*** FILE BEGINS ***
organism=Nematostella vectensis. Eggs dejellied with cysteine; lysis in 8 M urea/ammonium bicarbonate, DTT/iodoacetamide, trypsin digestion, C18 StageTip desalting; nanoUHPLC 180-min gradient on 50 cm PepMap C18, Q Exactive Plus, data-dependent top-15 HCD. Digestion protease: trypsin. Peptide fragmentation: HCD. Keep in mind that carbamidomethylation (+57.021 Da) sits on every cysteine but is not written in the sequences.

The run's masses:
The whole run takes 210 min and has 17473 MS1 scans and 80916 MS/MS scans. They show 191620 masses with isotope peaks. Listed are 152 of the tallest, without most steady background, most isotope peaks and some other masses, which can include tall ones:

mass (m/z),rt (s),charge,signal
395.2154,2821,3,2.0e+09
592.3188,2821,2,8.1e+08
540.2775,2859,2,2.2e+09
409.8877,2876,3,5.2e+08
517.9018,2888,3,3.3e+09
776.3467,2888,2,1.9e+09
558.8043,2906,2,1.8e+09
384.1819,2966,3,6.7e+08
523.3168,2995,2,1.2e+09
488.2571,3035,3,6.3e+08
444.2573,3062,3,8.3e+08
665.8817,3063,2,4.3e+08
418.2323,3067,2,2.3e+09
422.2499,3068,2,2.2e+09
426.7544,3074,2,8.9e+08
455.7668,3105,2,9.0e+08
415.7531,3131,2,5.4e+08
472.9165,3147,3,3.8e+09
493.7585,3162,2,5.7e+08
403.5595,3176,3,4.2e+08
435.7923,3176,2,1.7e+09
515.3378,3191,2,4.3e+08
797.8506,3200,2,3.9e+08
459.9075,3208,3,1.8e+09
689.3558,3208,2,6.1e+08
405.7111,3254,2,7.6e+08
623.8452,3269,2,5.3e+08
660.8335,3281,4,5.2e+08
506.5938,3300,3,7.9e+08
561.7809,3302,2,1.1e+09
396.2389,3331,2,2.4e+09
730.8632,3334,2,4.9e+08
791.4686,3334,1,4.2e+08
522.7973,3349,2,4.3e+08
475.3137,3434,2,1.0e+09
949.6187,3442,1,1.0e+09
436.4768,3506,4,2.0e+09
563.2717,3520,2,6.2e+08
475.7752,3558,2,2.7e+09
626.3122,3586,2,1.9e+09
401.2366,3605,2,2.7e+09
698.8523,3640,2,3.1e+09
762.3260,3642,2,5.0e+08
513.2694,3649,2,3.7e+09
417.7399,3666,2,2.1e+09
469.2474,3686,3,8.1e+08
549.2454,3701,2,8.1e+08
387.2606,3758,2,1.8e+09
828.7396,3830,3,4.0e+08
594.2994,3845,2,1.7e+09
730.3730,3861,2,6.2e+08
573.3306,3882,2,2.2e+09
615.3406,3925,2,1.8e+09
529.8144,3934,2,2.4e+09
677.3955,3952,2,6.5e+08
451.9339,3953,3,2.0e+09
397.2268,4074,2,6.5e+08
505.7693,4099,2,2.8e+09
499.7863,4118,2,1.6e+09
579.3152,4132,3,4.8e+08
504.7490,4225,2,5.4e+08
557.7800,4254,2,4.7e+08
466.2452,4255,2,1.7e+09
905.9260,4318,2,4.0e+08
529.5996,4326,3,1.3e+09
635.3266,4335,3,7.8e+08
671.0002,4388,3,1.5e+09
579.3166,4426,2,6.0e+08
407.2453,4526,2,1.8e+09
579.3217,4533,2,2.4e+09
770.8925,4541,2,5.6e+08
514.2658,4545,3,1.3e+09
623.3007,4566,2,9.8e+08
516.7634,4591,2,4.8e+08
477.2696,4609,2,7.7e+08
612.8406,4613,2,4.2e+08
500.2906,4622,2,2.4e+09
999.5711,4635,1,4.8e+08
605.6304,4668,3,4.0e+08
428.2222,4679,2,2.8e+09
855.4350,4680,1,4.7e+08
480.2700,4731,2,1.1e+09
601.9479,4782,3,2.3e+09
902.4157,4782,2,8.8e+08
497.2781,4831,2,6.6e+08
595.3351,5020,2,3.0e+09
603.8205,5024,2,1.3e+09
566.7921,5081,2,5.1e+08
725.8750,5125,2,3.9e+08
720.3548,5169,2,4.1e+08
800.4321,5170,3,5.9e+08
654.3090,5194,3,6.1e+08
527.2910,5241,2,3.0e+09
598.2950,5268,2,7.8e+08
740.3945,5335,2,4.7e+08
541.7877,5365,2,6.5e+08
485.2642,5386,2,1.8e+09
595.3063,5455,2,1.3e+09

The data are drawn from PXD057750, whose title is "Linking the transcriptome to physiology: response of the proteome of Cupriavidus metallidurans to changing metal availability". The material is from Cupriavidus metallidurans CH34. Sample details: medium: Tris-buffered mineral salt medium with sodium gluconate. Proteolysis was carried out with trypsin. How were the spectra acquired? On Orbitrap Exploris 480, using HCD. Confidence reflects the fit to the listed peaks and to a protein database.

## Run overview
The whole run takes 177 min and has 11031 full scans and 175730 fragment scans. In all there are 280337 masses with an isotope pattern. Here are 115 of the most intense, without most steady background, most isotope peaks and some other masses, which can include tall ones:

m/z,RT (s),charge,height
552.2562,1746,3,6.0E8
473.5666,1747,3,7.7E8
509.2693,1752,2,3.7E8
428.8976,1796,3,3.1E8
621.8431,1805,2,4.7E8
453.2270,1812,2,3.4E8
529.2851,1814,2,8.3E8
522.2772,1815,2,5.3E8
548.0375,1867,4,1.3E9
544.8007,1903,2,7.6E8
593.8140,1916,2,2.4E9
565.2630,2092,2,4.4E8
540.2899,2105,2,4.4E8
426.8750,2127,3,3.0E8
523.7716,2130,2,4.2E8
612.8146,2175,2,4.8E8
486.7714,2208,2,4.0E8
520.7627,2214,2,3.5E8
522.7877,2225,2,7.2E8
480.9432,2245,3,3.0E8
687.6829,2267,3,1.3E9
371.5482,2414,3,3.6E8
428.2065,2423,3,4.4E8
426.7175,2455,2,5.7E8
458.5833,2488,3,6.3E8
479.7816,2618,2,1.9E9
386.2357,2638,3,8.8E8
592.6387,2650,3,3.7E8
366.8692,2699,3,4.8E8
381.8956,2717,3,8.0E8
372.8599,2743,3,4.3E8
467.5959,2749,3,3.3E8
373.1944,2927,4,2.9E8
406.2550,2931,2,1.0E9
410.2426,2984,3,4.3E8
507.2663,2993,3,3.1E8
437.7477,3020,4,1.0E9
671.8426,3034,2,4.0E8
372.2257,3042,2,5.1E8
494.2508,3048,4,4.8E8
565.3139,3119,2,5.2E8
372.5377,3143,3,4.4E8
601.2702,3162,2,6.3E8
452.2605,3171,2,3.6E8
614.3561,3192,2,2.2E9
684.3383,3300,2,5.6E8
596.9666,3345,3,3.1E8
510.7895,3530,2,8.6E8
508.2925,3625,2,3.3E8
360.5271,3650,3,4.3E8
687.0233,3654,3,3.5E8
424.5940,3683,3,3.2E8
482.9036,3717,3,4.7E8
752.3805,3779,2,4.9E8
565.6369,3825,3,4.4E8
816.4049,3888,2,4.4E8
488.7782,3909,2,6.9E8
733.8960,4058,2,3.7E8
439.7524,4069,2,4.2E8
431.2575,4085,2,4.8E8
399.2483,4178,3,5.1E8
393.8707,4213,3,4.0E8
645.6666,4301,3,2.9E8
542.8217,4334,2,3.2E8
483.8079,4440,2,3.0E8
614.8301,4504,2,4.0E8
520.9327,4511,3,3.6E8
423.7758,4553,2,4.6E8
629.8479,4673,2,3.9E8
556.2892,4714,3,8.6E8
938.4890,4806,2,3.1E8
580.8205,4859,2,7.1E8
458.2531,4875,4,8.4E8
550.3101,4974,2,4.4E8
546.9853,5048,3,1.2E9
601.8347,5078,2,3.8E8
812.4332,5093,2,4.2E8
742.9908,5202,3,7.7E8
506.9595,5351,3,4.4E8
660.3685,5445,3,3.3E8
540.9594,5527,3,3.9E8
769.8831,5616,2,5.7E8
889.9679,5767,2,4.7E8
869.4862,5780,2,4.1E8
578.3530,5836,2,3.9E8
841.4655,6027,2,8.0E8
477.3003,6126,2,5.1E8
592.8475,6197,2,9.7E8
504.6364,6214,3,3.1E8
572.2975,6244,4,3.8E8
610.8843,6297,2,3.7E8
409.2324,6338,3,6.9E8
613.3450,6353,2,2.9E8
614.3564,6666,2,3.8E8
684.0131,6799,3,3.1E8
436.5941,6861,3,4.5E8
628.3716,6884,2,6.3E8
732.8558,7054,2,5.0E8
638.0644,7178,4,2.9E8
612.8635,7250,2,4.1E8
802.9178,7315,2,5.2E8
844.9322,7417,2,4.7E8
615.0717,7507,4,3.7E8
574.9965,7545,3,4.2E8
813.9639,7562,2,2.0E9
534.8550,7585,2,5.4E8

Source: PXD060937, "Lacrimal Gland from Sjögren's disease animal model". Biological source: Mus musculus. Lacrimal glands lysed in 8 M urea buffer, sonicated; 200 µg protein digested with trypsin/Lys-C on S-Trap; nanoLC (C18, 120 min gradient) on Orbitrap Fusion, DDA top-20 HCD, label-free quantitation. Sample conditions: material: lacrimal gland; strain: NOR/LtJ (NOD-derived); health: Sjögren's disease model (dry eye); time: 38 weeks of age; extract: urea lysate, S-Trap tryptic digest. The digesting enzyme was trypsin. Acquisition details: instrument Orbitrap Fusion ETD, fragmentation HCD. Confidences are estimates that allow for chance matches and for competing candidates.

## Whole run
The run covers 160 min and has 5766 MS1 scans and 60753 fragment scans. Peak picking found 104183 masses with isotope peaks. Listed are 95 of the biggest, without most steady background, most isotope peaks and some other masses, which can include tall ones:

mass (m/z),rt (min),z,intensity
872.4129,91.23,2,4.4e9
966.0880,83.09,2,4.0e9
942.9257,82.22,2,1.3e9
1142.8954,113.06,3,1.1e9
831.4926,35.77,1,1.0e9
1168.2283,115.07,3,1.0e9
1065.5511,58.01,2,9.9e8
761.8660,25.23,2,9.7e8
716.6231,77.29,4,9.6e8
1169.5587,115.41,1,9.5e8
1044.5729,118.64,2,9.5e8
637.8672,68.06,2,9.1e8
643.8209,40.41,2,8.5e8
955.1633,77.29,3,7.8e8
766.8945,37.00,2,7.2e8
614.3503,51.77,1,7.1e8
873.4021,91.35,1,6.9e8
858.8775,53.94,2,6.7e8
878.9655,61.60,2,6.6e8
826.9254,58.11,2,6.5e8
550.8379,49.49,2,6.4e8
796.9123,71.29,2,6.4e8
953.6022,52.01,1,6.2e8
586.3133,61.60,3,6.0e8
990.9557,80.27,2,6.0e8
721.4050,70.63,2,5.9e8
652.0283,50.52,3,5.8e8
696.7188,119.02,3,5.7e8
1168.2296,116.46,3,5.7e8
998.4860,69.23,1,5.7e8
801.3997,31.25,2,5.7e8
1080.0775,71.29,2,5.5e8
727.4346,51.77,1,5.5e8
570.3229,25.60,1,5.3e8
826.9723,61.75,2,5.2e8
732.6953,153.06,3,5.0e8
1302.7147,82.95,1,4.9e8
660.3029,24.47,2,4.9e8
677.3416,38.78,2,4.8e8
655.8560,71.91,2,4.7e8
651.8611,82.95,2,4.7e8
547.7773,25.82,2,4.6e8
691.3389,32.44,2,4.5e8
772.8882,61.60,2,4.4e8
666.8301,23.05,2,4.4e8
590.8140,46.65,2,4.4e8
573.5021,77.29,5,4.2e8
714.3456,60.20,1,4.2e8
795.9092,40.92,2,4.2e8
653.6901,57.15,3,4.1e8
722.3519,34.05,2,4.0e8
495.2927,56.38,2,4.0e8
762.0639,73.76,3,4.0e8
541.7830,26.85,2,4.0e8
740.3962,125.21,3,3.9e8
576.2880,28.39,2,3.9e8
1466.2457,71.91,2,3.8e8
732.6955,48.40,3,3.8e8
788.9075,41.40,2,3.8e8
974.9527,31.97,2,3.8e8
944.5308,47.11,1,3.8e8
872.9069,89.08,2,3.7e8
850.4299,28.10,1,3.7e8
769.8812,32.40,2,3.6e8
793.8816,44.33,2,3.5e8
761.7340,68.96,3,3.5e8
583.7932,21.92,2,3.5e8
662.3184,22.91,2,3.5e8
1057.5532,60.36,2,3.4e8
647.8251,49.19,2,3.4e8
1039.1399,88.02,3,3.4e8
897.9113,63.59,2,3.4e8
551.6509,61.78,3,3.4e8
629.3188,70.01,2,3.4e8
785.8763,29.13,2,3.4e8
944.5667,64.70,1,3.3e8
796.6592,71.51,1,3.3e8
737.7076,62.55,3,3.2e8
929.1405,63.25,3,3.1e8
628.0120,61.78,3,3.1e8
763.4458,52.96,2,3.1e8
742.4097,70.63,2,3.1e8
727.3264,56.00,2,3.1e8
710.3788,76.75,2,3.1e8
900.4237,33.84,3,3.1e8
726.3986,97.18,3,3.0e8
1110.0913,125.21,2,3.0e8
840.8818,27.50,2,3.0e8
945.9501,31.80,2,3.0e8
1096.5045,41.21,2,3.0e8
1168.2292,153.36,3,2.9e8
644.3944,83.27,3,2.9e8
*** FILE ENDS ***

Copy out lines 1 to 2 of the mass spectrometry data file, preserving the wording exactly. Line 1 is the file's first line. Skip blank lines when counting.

organism=Nematostella vectensis. Eggs dejellied with cysteine; lysis in 8 M urea/ammonium bicarbonate, DTT/iodoacetamide, trypsin digestion, C18 StageTip desalting; nanoUHPLC 180-min gradient on 50 cm PepMap C18, Q Exactive Plus, data-dependent top-15 HCD. Digestion protease: trypsin. Peptide fragmentation: HCD. Keep in mind that carbamidomethylation (+57.021 Da) sits on every cysteine but is not written in the sequences.

The run's masses: